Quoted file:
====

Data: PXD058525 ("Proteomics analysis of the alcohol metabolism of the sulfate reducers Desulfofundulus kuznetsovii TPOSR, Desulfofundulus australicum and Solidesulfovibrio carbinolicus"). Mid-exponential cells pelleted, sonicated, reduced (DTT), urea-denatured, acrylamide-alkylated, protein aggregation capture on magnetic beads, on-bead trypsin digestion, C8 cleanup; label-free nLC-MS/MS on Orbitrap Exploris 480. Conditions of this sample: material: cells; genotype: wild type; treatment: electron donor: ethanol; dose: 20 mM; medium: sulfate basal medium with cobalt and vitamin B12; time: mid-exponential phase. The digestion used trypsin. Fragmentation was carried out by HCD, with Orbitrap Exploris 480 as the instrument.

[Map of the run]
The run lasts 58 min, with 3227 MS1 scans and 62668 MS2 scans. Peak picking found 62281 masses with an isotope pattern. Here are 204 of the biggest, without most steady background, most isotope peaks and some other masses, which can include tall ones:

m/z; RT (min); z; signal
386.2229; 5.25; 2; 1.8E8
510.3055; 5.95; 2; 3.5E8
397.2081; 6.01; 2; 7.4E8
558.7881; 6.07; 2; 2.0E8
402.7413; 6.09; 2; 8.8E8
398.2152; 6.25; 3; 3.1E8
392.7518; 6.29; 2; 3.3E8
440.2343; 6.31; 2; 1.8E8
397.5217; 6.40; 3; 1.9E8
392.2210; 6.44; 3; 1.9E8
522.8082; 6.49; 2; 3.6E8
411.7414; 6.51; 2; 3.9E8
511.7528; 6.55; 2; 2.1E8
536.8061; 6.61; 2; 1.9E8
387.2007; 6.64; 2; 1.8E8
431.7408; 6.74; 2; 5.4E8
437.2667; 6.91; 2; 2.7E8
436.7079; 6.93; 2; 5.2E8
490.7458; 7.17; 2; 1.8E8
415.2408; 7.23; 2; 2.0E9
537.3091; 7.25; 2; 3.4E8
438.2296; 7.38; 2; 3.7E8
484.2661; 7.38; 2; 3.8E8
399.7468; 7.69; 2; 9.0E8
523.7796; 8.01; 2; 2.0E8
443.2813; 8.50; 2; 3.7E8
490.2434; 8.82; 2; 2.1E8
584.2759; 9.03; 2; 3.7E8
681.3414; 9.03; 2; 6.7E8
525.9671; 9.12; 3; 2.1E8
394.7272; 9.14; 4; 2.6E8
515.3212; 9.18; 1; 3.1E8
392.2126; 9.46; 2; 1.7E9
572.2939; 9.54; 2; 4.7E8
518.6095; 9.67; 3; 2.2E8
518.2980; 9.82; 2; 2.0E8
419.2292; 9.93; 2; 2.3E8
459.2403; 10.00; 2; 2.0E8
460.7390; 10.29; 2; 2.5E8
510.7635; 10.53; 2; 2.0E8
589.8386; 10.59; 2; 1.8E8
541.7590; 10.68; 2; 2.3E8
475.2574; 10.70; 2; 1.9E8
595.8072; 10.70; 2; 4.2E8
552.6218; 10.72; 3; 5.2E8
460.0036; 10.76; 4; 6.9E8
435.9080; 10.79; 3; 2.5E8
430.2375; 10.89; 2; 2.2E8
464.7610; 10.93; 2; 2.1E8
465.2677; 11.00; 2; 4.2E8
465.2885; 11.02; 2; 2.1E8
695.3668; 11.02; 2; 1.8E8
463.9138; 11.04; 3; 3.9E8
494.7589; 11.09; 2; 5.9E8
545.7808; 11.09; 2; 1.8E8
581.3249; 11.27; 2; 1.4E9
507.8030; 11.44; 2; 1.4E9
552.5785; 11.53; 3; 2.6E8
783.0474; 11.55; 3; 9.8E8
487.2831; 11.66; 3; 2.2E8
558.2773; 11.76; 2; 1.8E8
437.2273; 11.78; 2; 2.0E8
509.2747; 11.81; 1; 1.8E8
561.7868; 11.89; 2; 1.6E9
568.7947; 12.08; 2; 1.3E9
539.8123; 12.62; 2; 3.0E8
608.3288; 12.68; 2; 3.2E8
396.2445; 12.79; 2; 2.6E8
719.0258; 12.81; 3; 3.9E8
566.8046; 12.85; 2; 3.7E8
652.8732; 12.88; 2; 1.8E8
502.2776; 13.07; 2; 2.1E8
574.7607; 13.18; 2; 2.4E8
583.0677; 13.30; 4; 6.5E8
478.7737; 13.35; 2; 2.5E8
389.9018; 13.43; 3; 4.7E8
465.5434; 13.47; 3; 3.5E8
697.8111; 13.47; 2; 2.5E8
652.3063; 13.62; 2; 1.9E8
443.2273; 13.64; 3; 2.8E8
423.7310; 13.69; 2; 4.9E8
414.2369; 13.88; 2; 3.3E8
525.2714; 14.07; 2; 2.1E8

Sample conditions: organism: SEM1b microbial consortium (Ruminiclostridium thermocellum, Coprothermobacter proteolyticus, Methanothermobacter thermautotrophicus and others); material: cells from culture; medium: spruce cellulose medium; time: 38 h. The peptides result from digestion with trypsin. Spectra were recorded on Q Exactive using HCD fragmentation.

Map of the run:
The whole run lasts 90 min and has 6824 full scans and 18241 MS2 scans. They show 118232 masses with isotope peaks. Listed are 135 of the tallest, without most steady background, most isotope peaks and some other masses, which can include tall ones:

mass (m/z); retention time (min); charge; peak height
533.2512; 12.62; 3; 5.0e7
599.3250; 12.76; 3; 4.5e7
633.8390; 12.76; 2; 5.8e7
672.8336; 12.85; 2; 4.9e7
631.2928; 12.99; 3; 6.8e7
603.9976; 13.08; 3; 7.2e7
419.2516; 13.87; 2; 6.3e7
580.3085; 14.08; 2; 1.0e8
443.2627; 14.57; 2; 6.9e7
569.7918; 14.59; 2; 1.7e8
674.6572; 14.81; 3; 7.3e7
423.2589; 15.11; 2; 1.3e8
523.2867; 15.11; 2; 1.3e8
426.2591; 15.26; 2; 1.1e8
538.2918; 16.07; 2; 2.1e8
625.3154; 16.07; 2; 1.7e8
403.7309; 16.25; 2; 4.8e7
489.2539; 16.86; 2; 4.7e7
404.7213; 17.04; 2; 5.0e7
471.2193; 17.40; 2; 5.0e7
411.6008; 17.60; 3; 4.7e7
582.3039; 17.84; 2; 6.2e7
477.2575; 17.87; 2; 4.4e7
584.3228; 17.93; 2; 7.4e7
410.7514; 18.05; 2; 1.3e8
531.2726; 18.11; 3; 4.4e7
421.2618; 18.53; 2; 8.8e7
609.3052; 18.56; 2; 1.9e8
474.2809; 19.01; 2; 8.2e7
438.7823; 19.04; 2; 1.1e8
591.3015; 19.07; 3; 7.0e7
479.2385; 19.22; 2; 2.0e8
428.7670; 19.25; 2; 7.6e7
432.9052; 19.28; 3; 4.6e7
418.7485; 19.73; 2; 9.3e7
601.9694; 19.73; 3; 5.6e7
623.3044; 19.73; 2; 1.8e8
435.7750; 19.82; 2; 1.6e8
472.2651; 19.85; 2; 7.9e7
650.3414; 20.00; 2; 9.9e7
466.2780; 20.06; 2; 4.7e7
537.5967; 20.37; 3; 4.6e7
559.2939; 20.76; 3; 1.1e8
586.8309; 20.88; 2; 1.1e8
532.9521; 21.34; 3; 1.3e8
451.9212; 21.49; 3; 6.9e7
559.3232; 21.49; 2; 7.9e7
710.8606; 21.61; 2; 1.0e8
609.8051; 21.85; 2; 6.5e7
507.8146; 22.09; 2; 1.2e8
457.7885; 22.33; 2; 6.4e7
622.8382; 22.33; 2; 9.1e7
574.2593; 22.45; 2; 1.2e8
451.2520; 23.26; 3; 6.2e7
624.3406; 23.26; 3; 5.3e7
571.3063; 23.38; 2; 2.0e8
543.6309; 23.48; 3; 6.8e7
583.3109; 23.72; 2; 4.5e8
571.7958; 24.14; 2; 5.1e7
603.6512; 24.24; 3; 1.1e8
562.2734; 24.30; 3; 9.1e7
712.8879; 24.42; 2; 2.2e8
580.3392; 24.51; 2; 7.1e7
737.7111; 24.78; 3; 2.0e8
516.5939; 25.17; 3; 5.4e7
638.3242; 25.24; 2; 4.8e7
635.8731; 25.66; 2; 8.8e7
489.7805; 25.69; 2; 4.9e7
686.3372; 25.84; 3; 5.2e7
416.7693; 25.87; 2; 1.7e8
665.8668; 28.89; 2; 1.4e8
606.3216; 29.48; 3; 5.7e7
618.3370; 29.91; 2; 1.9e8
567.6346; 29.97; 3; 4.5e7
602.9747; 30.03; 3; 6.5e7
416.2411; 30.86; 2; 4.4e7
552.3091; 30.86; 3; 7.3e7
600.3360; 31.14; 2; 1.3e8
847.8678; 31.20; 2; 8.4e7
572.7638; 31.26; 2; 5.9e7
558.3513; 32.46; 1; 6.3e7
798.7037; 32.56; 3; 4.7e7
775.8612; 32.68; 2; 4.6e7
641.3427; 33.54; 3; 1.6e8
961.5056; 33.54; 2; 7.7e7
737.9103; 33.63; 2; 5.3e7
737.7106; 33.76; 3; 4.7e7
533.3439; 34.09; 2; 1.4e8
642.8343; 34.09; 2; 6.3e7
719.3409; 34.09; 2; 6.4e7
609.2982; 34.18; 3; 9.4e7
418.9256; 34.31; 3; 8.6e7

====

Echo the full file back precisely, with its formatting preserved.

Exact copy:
Data: PXD058525 ("Proteomics analysis of the alcohol metabolism of the sulfate reducers Desulfofundulus kuznetsovii TPOSR, Desulfofundulus australicum and Solidesulfovibrio carbinolicus"). Mid-exponential cells pelleted, sonicated, reduced (DTT), urea-denatured, acrylamide-alkylated, protein aggregation capture on magnetic beads, on-bead trypsin digestion, C8 cleanup; label-free nLC-MS/MS on Orbitrap Exploris 480. Conditions of this sample: material: cells; genotype: wild type; treatment: electron donor: ethanol; dose: 20 mM; medium: sulfate basal medium with cobalt and vitamin B12; time: mid-exponential phase. The digestion used trypsin. Fragmentation was carried out by HCD, with Orbitrap Exploris 480 as the instrument.

[Map of the run]
The run lasts 58 min, with 3227 MS1 scans and 62668 MS2 scans. Peak picking found 62281 masses with an isotope pattern. Here are 204 of the biggest, without most steady background, most isotope peaks and some other masses, which can include tall ones:

m/z; RT (min); z; signal
386.2229; 5.25; 2; 1.8E8
510.3055; 5.95; 2; 3.5E8
397.2081; 6.01; 2; 7.4E8
558.7881; 6.07; 2; 2.0E8
402.7413; 6.09; 2; 8.8E8
398.2152; 6.25; 3; 3.1E8
392.7518; 6.29; 2; 3.3E8
440.2343; 6.31; 2; 1.8E8
397.5217; 6.40; 3; 1.9E8
392.2210; 6.44; 3; 1.9E8
522.8082; 6.49; 2; 3.6E8
411.7414; 6.51; 2; 3.9E8
511.7528; 6.55; 2; 2.1E8
536.8061; 6.61; 2; 1.9E8
387.2007; 6.64; 2; 1.8E8
431.7408; 6.74; 2; 5.4E8
437.2667; 6.91; 2; 2.7E8
436.7079; 6.93; 2; 5.2E8
490.7458; 7.17; 2; 1.8E8
415.2408; 7.23; 2; 2.0E9
537.3091; 7.25; 2; 3.4E8
438.2296; 7.38; 2; 3.7E8
484.2661; 7.38; 2; 3.8E8
399.7468; 7.69; 2; 9.0E8
523.7796; 8.01; 2; 2.0E8
443.2813; 8.50; 2; 3.7E8
490.2434; 8.82; 2; 2.1E8
584.2759; 9.03; 2; 3.7E8
681.3414; 9.03; 2; 6.7E8
525.9671; 9.12; 3; 2.1E8
394.7272; 9.14; 4; 2.6E8
515.3212; 9.18; 1; 3.1E8
392.2126; 9.46; 2; 1.7E9
572.2939; 9.54; 2; 4.7E8
518.6095; 9.67; 3; 2.2E8
518.2980; 9.82; 2; 2.0E8
419.2292; 9.93; 2; 2.3E8
459.2403; 10.00; 2; 2.0E8
460.7390; 10.29; 2; 2.5E8
510.7635; 10.53; 2; 2.0E8
589.8386; 10.59; 2; 1.8E8
541.7590; 10.68; 2; 2.3E8
475.2574; 10.70; 2; 1.9E8
595.8072; 10.70; 2; 4.2E8
552.6218; 10.72; 3; 5.2E8
460.0036; 10.76; 4; 6.9E8
435.9080; 10.79; 3; 2.5E8
430.2375; 10.89; 2; 2.2E8
464.7610; 10.93; 2; 2.1E8
465.2677; 11.00; 2; 4.2E8
465.2885; 11.02; 2; 2.1E8
695.3668; 11.02; 2; 1.8E8
463.9138; 11.04; 3; 3.9E8
494.7589; 11.09; 2; 5.9E8
545.7808; 11.09; 2; 1.8E8
581.3249; 11.27; 2; 1.4E9
507.8030; 11.44; 2; 1.4E9
552.5785; 11.53; 3; 2.6E8
783.0474; 11.55; 3; 9.8E8
487.2831; 11.66; 3; 2.2E8
558.2773; 11.76; 2; 1.8E8
437.2273; 11.78; 2; 2.0E8
509.2747; 11.81; 1; 1.8E8
561.7868; 11.89; 2; 1.6E9
568.7947; 12.08; 2; 1.3E9
539.8123; 12.62; 2; 3.0E8
608.3288; 12.68; 2; 3.2E8
396.2445; 12.79; 2; 2.6E8
719.0258; 12.81; 3; 3.9E8
566.8046; 12.85; 2; 3.7E8
652.8732; 12.88; 2; 1.8E8
502.2776; 13.07; 2; 2.1E8
574.7607; 13.18; 2; 2.4E8
583.0677; 13.30; 4; 6.5E8
478.7737; 13.35; 2; 2.5E8
389.9018; 13.43; 3; 4.7E8
465.5434; 13.47; 3; 3.5E8
697.8111; 13.47; 2; 2.5E8
652.3063; 13.62; 2; 1.9E8
443.2273; 13.64; 3; 2.8E8
423.7310; 13.69; 2; 4.9E8
414.2369; 13.88; 2; 3.3E8
525.2714; 14.07; 2; 2.1E8

Sample conditions: organism: SEM1b microbial consortium (Ruminiclostridium thermocellum, Coprothermobacter proteolyticus, Methanothermobacter thermautotrophicus and others); material: cells from culture; medium: spruce cellulose medium; time: 38 h. The peptides result from digestion with trypsin. Spectra were recorded on Q Exactive using HCD fragmentation.

Map of the run:
The whole run lasts 90 min and has 6824 full scans and 18241 MS2 scans. They show 118232 masses with isotope peaks. Listed are 135 of the tallest, without most steady background, most isotope peaks and some other masses, which can include tall ones:

mass (m/z); retention time (min); charge; peak height
533.2512; 12.62; 3; 5.0e7
599.3250; 12.76; 3; 4.5e7
633.8390; 12.76; 2; 5.8e7
672.8336; 12.85; 2; 4.9e7
631.2928; 12.99; 3; 6.8e7
603.9976; 13.08; 3; 7.2e7
419.2516; 13.87; 2; 6.3e7
580.3085; 14.08; 2; 1.0e8
443.2627; 14.57; 2; 6.9e7
569.7918; 14.59; 2; 1.7e8
674.6572; 14.81; 3; 7.3e7
423.2589; 15.11; 2; 1.3e8
523.2867; 15.11; 2; 1.3e8
426.2591; 15.26; 2; 1.1e8
538.2918; 16.07; 2; 2.1e8
625.3154; 16.07; 2; 1.7e8
403.7309; 16.25; 2; 4.8e7
489.2539; 16.86; 2; 4.7e7
404.7213; 17.04; 2; 5.0e7
471.2193; 17.40; 2; 5.0e7
411.6008; 17.60; 3; 4.7e7
582.3039; 17.84; 2; 6.2e7
477.2575; 17.87; 2; 4.4e7
584.3228; 17.93; 2; 7.4e7
410.7514; 18.05; 2; 1.3e8
531.2726; 18.11; 3; 4.4e7
421.2618; 18.53; 2; 8.8e7
609.3052; 18.56; 2; 1.9e8
474.2809; 19.01; 2; 8.2e7
438.7823; 19.04; 2; 1.1e8
591.3015; 19.07; 3; 7.0e7
479.2385; 19.22; 2; 2.0e8
428.7670; 19.25; 2; 7.6e7
432.9052; 19.28; 3; 4.6e7
418.7485; 19.73; 2; 9.3e7
601.9694; 19.73; 3; 5.6e7
623.3044; 19.73; 2; 1.8e8
435.7750; 19.82; 2; 1.6e8
472.2651; 19.85; 2; 7.9e7
650.3414; 20.00; 2; 9.9e7
466.2780; 20.06; 2; 4.7e7
537.5967; 20.37; 3; 4.6e7
559.2939; 20.76; 3; 1.1e8
586.8309; 20.88; 2; 1.1e8
532.9521; 21.34; 3; 1.3e8
451.9212; 21.49; 3; 6.9e7
559.3232; 21.49; 2; 7.9e7
710.8606; 21.61; 2; 1.0e8
609.8051; 21.85; 2; 6.5e7
507.8146; 22.09; 2; 1.2e8
457.7885; 22.33; 2; 6.4e7
622.8382; 22.33; 2; 9.1e7
574.2593; 22.45; 2; 1.2e8
451.2520; 23.26; 3; 6.2e7
624.3406; 23.26; 3; 5.3e7
571.3063; 23.38; 2; 2.0e8
543.6309; 23.48; 3; 6.8e7
583.3109; 23.72; 2; 4.5e8
571.7958; 24.14; 2; 5.1e7
603.6512; 24.24; 3; 1.1e8
562.2734; 24.30; 3; 9.1e7
712.8879; 24.42; 2; 2.2e8
580.3392; 24.51; 2; 7.1e7
737.7111; 24.78; 3; 2.0e8
516.5939; 25.17; 3; 5.4e7
638.3242; 25.24; 2; 4.8e7
635.8731; 25.66; 2; 8.8e7
489.7805; 25.69; 2; 4.9e7
686.3372; 25.84; 3; 5.2e7
416.7693; 25.87; 2; 1.7e8
665.8668; 28.89; 2; 1.4e8
606.3216; 29.48; 3; 5.7e7
618.3370; 29.91; 2; 1.9e8
567.6346; 29.97; 3; 4.5e7
602.9747; 30.03; 3; 6.5e7
416.2411; 30.86; 2; 4.4e7
552.3091; 30.86; 3; 7.3e7
600.3360; 31.14; 2; 1.3e8
847.8678; 31.20; 2; 8.4e7
572.7638; 31.26; 2; 5.9e7
558.3513; 32.46; 1; 6.3e7
798.7037; 32.56; 3; 4.7e7
775.8612; 32.68; 2; 4.6e7
641.3427; 33.54; 3; 1.6e8
961.5056; 33.54; 2; 7.7e7
737.9103; 33.63; 2; 5.3e7
737.7106; 33.76; 3; 4.7e7
533.3439; 34.09; 2; 1.4e8
642.8343; 34.09; 2; 6.3e7
719.3409; 34.09; 2; 6.4e7
609.2982; 34.18; 3; 9.4e7
418.9256; 34.31; 3; 8.6e7